“Label in Name’ requires that where a component has a text label, the name of the component also contains the text displayed.

Introduction

Some users rely on the programmatic names of components and controls, rather than text that is visually displayed on them. This is especially useful for users relying on assistive technology such as screen readers as the name of the control and the text displayed on it will match.

For speech-input users, mismatched labels and names may present them from effectively interacting with a control as they will need to use a name different to that displayed.

How to Pass ‘Label in Name’

  • Ensure that the text label and programmatic name of components match.
  • Abort actions where the pointer is released outside the boundary of the target.

Exceptions

  • Where there is no visible label for a component. 
  • Where text is used symbolically, for example ‘ABC” used to indicate a spellchecker.

‘Label in Name’ Tips

  • Labels include:
    • Text to the left of dropdown lists and text inputs
    • Text to the right of checkboxes and radio buttons
    • Text inside buttons and tabs
    • Text below icons used as buttons
  • Programmatic names include alt text, aria-label and aria-labelledby attributes.
  • Programmatic names can be simplified versions of the display text if they begin with the same word. For example, ‘Search this page’ could use a name of ‘Search’.
  • When deciding how much text counts as a visual label, take a commonsense approach. The text immediately adjacent to the control will be enough.

See Also

Understanding Success Criterion 2.5.3 (W3C)

Pointer Cancellation requires that functions don’t complete on the down-click of a pointer.

Introduction

Some users may need extra help using a mouse or prefer to use assistive technology in place of a mouse. It’s important to reduce the chances of an accidental click for these users by ensuring that the down-click of a mouse pointer alone doesn’t complete a function.

How to Pass ‘Pointer Cancellation’

  • Ensure that actions are only taken when a pointer is clicked and released within the boundary of the target.
  • Abort actions where the pointer is released outside the boundary of the target.

Exceptions to ‘Pointer Cancellation’

Where it’s essential the action occurs on the down-click. 

This might seem rare but is relevant to keyboard emulators, where a letter appears typed on the down-press of a key (and therefore the down-press of a mouse in an emulator. A music keyboard or shooting game may also need the action to complete on the down-click. In these instances there are often other ways for users to change an action that don’t need pointer cancellation.

See Also

Understanding Success Criteria 2.5.2 (W3C)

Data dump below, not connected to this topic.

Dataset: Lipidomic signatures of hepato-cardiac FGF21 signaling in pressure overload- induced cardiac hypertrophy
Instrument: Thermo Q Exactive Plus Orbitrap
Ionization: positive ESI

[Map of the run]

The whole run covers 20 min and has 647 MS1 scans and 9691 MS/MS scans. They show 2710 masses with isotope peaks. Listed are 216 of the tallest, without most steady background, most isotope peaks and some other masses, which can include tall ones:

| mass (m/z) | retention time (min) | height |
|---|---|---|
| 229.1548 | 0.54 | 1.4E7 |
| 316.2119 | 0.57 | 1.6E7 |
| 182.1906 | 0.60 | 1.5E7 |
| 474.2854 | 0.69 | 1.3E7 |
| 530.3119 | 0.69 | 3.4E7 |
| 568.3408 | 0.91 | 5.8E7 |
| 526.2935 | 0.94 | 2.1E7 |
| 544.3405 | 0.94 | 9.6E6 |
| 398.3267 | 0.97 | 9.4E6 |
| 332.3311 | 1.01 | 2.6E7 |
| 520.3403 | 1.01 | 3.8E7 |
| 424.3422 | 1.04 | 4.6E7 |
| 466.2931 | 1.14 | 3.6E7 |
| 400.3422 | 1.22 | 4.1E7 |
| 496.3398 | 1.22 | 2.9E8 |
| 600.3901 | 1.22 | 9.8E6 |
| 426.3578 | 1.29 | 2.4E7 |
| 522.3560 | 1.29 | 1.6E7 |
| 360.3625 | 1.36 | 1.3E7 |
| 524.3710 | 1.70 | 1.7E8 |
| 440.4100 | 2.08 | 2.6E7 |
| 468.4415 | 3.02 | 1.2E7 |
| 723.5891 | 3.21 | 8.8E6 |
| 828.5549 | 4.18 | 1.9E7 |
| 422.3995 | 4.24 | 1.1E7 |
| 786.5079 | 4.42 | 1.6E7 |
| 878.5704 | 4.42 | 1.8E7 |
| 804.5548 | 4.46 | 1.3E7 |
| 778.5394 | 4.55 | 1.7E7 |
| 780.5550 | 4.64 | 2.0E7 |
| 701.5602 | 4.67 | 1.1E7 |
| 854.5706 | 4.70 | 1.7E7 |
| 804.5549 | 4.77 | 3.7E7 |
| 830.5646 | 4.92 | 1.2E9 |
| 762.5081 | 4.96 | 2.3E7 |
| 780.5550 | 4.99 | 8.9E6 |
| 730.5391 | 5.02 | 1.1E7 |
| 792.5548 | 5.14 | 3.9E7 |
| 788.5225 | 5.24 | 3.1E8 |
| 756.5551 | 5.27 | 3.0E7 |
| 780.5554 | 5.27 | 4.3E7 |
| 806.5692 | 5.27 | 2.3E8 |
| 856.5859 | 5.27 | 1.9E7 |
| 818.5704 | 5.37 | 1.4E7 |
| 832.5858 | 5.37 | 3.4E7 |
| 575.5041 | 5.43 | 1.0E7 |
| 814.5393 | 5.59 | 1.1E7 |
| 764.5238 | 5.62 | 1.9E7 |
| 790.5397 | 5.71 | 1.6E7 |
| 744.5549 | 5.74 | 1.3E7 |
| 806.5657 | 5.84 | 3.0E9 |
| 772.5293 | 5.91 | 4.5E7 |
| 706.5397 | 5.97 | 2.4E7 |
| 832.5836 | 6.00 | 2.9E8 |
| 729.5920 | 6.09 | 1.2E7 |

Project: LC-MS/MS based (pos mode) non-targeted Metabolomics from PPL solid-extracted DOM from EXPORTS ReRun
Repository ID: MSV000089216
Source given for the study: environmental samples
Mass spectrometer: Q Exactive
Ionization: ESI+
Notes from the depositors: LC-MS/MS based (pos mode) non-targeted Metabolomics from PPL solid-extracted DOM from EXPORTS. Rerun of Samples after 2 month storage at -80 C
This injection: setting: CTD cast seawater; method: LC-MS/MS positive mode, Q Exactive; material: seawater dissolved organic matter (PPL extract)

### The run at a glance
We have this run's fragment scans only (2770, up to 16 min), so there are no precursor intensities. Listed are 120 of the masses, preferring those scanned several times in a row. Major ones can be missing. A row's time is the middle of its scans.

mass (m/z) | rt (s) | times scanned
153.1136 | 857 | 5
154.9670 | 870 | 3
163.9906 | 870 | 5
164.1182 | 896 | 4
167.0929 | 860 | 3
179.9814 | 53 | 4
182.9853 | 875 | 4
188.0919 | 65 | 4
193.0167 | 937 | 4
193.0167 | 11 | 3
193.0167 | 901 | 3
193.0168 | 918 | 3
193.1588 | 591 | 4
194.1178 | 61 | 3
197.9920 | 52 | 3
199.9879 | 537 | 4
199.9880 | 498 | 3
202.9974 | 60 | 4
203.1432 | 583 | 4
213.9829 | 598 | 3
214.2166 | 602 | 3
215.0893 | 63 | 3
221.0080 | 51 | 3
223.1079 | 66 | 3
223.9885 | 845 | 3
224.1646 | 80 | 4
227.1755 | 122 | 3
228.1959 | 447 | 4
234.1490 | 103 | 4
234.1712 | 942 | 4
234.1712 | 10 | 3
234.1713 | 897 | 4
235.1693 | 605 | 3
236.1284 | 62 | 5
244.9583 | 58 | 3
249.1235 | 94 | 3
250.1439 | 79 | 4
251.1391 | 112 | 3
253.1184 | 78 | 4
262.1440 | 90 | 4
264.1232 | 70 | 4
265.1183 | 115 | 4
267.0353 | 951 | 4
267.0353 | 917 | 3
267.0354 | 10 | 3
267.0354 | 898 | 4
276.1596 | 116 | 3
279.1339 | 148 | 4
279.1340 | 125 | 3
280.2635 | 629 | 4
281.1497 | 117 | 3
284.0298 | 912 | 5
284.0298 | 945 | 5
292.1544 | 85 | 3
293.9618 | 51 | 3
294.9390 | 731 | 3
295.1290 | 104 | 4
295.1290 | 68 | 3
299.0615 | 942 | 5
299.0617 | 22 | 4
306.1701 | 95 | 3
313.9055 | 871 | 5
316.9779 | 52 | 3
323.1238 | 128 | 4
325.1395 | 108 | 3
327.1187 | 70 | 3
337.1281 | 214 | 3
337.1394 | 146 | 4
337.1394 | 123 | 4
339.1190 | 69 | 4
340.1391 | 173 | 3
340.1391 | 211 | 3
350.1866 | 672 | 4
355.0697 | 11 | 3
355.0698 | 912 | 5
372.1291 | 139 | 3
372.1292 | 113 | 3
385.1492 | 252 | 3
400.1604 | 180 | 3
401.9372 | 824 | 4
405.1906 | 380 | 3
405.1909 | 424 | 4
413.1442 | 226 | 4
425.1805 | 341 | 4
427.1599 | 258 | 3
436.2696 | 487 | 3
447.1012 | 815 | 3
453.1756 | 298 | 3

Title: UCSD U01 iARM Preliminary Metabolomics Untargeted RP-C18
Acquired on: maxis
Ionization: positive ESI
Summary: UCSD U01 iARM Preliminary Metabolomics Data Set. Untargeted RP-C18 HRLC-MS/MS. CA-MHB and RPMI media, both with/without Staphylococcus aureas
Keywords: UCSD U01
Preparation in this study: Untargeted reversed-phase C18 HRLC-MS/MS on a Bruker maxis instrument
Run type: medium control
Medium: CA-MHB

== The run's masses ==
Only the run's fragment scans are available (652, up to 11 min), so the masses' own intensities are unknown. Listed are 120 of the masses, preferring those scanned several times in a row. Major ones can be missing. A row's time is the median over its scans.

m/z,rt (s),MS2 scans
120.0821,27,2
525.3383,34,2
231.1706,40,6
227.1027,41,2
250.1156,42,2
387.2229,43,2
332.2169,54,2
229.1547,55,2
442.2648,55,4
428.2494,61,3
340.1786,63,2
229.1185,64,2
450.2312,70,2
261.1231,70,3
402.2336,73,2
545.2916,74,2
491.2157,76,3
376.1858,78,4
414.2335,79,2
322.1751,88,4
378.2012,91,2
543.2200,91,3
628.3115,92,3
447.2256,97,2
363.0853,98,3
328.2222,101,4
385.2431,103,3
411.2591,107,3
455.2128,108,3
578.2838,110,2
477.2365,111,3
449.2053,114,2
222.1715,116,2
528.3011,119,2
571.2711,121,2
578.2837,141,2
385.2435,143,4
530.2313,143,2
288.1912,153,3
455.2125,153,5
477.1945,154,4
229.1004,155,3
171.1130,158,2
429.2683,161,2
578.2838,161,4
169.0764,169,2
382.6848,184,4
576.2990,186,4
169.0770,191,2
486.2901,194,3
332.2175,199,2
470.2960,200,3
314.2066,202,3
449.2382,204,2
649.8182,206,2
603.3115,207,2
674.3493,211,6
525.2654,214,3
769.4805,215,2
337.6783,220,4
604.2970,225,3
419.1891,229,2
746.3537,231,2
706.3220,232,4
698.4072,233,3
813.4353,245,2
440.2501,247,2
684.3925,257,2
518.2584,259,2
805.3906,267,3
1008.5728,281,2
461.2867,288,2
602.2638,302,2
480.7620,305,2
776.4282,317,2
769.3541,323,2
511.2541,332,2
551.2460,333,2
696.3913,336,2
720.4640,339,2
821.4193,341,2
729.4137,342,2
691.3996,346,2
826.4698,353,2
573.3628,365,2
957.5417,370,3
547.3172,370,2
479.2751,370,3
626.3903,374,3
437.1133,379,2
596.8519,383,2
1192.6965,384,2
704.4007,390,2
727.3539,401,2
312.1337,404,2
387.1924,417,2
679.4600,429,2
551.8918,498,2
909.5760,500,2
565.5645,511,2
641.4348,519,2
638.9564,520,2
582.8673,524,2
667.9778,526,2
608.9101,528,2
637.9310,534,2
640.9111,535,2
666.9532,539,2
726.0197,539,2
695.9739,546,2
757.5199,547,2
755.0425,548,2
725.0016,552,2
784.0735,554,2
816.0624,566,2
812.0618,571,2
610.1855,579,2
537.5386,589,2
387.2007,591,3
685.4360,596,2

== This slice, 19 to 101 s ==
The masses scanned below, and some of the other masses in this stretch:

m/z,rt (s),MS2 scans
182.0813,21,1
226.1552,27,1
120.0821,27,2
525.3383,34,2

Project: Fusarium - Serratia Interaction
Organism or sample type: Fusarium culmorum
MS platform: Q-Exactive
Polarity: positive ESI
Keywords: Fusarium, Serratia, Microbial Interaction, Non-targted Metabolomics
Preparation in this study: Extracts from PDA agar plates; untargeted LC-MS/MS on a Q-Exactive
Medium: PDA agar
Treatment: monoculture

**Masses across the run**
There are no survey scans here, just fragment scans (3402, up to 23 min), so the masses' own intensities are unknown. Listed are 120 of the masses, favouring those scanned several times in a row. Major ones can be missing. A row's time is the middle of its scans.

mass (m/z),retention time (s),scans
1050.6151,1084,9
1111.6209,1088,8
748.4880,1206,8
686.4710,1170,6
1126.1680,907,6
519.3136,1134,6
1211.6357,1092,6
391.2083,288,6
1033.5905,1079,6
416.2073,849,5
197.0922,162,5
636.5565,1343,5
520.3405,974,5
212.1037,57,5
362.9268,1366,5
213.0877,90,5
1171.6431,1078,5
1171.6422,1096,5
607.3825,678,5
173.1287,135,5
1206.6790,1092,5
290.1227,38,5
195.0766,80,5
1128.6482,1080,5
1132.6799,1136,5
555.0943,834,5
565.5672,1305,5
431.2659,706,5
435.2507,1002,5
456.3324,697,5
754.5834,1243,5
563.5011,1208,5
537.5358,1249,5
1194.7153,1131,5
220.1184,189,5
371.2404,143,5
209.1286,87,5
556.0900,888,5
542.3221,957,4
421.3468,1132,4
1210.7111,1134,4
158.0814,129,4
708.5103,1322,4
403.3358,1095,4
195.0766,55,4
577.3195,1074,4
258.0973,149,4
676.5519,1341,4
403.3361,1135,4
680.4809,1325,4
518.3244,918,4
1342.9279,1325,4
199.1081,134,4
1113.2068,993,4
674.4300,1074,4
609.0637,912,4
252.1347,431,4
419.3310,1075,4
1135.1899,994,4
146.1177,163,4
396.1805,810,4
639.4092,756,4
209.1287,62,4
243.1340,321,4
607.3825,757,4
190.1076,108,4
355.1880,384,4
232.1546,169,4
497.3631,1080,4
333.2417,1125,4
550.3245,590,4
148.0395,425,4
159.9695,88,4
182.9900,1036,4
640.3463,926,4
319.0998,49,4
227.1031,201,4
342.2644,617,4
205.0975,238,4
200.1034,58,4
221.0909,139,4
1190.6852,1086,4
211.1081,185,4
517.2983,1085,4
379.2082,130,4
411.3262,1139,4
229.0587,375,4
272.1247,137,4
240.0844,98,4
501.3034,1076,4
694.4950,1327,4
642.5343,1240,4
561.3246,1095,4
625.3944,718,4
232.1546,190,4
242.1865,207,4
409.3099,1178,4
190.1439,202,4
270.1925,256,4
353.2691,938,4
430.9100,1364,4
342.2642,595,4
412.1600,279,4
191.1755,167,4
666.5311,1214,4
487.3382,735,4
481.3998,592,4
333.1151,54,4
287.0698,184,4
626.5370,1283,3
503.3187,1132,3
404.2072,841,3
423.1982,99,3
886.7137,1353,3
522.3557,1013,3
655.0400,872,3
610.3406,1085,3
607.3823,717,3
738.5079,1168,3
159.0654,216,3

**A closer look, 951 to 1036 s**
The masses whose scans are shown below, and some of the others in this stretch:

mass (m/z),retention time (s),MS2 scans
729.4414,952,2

‘Pointer gestures’ requires that multi-point and path-based gestures can be operated with a single pointer.

Introduction

Some users cannot easily perform gestures in a reliable or precise way, which can make it difficult for them to interact with websites where gestures are required. To overcome this, users might have assistive technology driven by speech or eye movement to make gestures.

Multi-point or path-based movements can be particularly challenging for some users. A multi-point gesture is one where two or more gestures are needed together. For example, a two-finger pinch and zoom or swipe. A path-based movement might be drawing a shape or swiping through a carousel.

How to Pass ‘Pointer Gestures’

Where you have a function that requires a multi-point or path-based gesture, provide a way for a user to operate the same function with a single pointer.

For example:

  • Where a map might use pinch and zoom it can also have + and – controls operated by a single click or tap.
     
  • A carousel operated by a series of swipes can also have ‘forward’ and ‘back’ buttons

Exceptions

Where a multi-point or path-based gesture is essential for functionality. For example, drawing a signature on a document.

‘Pointer Gestures’ Tips

This goes beyond providing a keyboard accessible control as some users find pointers easier to use than keyboards. A user with an eye movement pointer will often find it easier to point at a control than to switch to a keyboard.

See Also

‘Page Break Navigation’ requires you to provide a way to navigate between page break locators.

Page break locators are a way to guide users through meaningful points within content. For example, an online version of a book might use page markers to match up with a print edition. 

Users with visual impairments or those who rely on digital means to consumer content can use page break locators to find a certain point within the text. For example, if a teacher asks them to read pages 34 – 59 before the next lesson. 

How to Pass ‘Page Break Navigation’

If your content has page break locators, provide users with a way to navigate to and between them:

  • In HTML you can add page list navigation using <nav role=”doc-pagelist”>
  • You could then add designations using <span id=”pg1”>

‘Page Break Navigation’ Tips

This only applies when you have content with page break locators, it’s not a requirement to add these to your content.

See Also

‘Focus Appearance (Enhanced)’ requires that focus indicators are more clearly distinguishable when active.

Introduction

Focus indicators help users see which element on a page currently has focus, they are especially useful for people with low-vision, memory or mobility impairments. 

Where a focus indicator is used to show an element has current focus, it must be clearly visible and distinguishable. This goes beyond 2.4.11 to increase contrast requirements and expands the minimum area of the indicator.

How to Pass ‘Focus Appearance (Enhanced)’

When a component receives keyboard focus:

  • The focus indicator has a contrast ratio of at least 4.5:1 between focused and unfocused states;
  • The element within focus isn’t hidden; and
  • The focus indicator area is at least 2 CSS pixels around the perimeter.

‘Focus Appearance (Enhanced)’ Tips

It may sound basic, but a thick black border around an element when it receives focus will often do the trick (unless your website has a very dark background colour of course).

You could also change the background colour of the whole element on focus.

If you’re worrying about pixel sizes, your indicator probably isn’t clear enough – keep it simple.